“I was sent a sample of the slime mould, Physarum polycephalum, by my peer Soichiro Tsuda, who suggested that I culture and observe it growing,” explains Andrew. “Over time, I realised that the configurations of the slime mould’s protoplasmic tubes could be used for a whole suite of computing applications.” One of Andrew’s first forays with his newly acquired slime moulds was to explore their decision-making processes when it comes to growth and how these processes could be applied to computing. “The plasmodium of Physarum is a single cell that relies on a protoplasmic network to sense its environment and optimise the transfer of nutrients to different parts of its body,” he explains. When Andrew presented his slime mould with oat flakes carved out into the shapes of Greater London and other major urban areas in the UK, he found that the growth of the mould did a surprisingly great job at replicating England’s major motorway system [5] and even demonstrated how it could be used to reconfigure transport networks in the event of a natural or man-made disaster. “I soon realised that the slime mould, in computational terms, can be seen as a reaction-diffusion system encapsulated in an elastic membrane,” adds Andrew. “After that, I got really curious in solving all manner of mathematical problems with slime mould and set about producing living prototypes of slime mould computing devices.”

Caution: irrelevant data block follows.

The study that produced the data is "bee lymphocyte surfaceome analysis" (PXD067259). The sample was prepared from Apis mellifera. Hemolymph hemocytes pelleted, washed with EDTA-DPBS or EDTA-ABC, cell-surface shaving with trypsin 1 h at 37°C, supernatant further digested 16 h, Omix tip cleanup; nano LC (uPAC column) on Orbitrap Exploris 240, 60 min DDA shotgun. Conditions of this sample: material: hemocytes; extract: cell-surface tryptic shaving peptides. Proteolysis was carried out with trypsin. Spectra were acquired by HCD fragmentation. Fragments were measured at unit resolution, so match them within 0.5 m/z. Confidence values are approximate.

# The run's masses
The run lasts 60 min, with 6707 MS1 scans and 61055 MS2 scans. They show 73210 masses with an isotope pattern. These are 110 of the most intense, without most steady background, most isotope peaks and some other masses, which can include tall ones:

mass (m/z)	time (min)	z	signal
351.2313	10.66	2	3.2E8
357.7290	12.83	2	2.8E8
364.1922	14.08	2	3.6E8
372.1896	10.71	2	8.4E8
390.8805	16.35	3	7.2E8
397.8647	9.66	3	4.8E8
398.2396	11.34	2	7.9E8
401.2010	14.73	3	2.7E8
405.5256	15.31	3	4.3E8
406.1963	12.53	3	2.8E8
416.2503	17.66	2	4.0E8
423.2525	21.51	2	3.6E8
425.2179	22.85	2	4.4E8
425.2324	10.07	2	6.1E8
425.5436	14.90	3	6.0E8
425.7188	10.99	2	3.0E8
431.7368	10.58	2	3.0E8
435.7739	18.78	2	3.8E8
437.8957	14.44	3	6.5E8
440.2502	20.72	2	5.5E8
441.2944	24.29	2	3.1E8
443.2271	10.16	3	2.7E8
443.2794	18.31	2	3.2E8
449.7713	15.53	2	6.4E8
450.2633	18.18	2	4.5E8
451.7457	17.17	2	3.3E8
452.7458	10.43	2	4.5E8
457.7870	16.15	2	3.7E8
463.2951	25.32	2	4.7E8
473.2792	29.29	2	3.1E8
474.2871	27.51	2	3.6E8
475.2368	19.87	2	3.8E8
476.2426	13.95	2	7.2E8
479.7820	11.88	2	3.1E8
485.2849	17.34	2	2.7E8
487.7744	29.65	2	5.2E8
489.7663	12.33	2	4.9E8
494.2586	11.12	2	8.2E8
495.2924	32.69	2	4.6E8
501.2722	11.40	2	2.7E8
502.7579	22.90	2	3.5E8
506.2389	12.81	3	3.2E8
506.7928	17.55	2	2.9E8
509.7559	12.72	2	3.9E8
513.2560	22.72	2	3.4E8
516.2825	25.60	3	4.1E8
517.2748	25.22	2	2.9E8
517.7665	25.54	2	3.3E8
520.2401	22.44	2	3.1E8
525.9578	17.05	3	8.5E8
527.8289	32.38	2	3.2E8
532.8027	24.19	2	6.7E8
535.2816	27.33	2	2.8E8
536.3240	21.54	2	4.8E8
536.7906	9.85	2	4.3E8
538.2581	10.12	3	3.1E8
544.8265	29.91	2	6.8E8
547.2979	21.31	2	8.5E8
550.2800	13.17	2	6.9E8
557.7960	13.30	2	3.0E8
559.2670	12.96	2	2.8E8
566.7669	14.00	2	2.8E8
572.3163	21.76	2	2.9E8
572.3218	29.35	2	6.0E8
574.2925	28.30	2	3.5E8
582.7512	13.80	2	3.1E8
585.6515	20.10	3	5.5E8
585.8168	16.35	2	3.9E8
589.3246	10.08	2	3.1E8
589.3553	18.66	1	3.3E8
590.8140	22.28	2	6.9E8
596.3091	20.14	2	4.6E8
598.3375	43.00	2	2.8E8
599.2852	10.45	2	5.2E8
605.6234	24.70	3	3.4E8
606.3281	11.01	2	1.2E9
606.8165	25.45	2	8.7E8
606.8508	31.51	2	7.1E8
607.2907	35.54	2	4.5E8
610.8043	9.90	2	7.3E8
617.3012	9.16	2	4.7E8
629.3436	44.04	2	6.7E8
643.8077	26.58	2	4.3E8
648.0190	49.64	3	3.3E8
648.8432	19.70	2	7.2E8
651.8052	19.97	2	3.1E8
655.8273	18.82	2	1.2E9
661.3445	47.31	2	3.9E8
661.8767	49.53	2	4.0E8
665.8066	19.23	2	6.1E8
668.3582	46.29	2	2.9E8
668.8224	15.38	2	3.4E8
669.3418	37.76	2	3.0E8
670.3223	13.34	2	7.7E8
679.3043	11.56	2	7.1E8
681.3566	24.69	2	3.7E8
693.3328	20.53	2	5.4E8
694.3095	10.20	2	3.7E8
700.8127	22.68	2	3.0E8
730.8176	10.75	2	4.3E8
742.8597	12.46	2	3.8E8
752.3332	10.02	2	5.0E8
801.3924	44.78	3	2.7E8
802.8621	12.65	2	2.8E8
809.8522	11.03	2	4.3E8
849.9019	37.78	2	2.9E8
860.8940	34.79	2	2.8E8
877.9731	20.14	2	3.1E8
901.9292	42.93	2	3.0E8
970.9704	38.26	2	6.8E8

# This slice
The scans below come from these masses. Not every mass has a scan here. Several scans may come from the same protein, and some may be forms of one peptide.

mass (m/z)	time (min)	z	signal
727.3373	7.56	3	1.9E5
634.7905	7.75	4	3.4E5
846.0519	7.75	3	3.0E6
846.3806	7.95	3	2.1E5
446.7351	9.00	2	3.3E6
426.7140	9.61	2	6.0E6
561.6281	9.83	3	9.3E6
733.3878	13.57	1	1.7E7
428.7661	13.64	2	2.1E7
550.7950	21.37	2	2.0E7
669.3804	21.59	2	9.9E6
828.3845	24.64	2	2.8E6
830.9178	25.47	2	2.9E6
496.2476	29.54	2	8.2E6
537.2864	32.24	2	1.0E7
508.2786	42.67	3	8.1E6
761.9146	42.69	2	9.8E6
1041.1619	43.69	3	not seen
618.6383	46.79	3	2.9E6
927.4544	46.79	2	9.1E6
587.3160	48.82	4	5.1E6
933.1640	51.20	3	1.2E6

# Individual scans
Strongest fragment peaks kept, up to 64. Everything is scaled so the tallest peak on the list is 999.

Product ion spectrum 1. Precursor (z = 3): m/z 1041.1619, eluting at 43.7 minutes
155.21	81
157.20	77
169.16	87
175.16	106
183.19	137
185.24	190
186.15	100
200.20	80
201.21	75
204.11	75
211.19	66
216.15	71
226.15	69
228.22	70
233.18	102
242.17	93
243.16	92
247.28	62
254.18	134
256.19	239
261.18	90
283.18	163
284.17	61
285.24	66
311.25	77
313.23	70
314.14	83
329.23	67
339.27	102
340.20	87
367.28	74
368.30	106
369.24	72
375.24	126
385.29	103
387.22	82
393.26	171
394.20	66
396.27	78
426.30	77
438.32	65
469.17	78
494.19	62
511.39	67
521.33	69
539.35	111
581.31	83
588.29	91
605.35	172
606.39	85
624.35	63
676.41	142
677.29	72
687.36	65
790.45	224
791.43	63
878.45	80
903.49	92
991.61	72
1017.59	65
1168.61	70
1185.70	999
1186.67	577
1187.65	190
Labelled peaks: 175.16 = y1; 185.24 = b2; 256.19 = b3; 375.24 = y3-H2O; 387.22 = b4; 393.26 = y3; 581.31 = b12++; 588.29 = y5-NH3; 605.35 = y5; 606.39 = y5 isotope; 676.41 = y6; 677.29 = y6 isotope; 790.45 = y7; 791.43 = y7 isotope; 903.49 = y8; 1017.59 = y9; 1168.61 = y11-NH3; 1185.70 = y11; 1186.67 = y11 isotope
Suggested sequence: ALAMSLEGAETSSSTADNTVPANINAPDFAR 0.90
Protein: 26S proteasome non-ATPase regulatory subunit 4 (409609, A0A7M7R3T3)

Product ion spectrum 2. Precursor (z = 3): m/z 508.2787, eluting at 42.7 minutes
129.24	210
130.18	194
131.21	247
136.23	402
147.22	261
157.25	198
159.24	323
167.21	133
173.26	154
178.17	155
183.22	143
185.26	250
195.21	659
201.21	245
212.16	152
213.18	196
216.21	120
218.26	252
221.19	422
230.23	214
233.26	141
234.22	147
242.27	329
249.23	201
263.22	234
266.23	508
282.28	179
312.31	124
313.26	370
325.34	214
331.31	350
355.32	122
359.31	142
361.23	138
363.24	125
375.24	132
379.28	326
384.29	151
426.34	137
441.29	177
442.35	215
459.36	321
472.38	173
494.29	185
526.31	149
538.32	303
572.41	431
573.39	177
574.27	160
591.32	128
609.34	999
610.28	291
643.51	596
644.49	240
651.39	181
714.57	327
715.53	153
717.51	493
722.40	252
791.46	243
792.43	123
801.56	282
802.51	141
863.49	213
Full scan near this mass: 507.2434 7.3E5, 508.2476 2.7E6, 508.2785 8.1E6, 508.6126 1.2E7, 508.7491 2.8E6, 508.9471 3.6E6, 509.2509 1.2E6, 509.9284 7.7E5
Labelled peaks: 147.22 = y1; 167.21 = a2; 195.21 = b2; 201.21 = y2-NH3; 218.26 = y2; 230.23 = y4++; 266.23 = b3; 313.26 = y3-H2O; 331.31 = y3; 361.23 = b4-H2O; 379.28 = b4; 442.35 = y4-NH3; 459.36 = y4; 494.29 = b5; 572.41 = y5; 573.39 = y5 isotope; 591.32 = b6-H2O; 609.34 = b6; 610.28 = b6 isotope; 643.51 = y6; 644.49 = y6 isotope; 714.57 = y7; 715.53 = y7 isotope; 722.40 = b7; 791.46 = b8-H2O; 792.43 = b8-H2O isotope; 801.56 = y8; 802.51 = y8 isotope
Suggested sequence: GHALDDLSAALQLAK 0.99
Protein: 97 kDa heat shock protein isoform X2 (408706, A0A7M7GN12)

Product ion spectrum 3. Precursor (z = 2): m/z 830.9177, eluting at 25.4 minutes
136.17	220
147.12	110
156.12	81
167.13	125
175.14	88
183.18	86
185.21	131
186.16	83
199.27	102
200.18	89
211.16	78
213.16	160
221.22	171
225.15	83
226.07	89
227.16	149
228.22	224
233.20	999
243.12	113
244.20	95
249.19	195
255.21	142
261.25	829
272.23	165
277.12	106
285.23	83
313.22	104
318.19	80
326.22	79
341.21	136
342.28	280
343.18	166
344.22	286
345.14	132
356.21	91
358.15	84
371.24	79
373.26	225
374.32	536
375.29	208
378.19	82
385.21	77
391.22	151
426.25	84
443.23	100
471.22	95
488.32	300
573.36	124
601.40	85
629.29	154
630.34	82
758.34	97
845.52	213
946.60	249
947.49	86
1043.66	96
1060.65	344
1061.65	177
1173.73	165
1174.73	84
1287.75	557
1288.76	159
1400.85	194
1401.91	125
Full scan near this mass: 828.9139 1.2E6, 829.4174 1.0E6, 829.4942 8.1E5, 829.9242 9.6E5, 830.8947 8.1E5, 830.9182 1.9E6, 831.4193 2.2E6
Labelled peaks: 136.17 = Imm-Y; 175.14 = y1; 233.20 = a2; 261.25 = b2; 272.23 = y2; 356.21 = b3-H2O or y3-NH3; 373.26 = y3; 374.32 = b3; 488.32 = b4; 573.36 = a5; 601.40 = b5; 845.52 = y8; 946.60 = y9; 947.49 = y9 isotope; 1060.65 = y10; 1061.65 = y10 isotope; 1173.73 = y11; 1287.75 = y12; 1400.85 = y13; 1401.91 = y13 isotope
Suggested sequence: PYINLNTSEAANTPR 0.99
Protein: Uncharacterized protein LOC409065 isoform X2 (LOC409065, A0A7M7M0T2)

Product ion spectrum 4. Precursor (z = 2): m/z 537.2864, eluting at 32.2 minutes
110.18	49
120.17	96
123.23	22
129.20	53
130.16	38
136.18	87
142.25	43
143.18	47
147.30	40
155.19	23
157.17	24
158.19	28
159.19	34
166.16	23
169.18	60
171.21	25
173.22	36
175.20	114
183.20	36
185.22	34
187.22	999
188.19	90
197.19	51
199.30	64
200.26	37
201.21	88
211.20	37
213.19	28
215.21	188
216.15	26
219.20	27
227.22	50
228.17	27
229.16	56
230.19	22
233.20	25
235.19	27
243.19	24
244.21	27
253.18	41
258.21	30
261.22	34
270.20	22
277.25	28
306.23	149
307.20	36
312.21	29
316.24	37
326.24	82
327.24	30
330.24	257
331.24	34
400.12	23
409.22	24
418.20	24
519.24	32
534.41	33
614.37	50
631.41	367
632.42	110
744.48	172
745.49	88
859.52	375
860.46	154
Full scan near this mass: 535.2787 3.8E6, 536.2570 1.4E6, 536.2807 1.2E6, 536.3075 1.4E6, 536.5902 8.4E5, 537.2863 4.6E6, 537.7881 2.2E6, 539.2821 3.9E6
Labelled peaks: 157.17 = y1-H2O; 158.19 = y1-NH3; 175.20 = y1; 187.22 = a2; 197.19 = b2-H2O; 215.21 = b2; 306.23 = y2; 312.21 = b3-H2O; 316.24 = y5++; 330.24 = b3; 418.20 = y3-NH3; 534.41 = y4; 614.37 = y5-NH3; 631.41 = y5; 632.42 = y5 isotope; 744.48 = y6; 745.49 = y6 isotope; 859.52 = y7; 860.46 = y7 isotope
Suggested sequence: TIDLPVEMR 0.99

And this research certainly isn’t just theoretical, as the PhyChip project [6] led by Andrew and the more recent PhySense project [7] were specifically focused on developing computing machines with living components. “In principle, it is possible to prepare a database of slime mould’s electrical responses to various stimuli and then use it as a biosensor,” says Andrew. “There’s no reason that this should differ for plants and fungi.” If you find yourself with slime mould and no idea of what to use it for, Andrew has published a list of “Thirty Eight Things to do with Live Slime Mould” [8] that includes many computational and problem-solving tasks, but also a few more creative outlets such as the creation of art and music!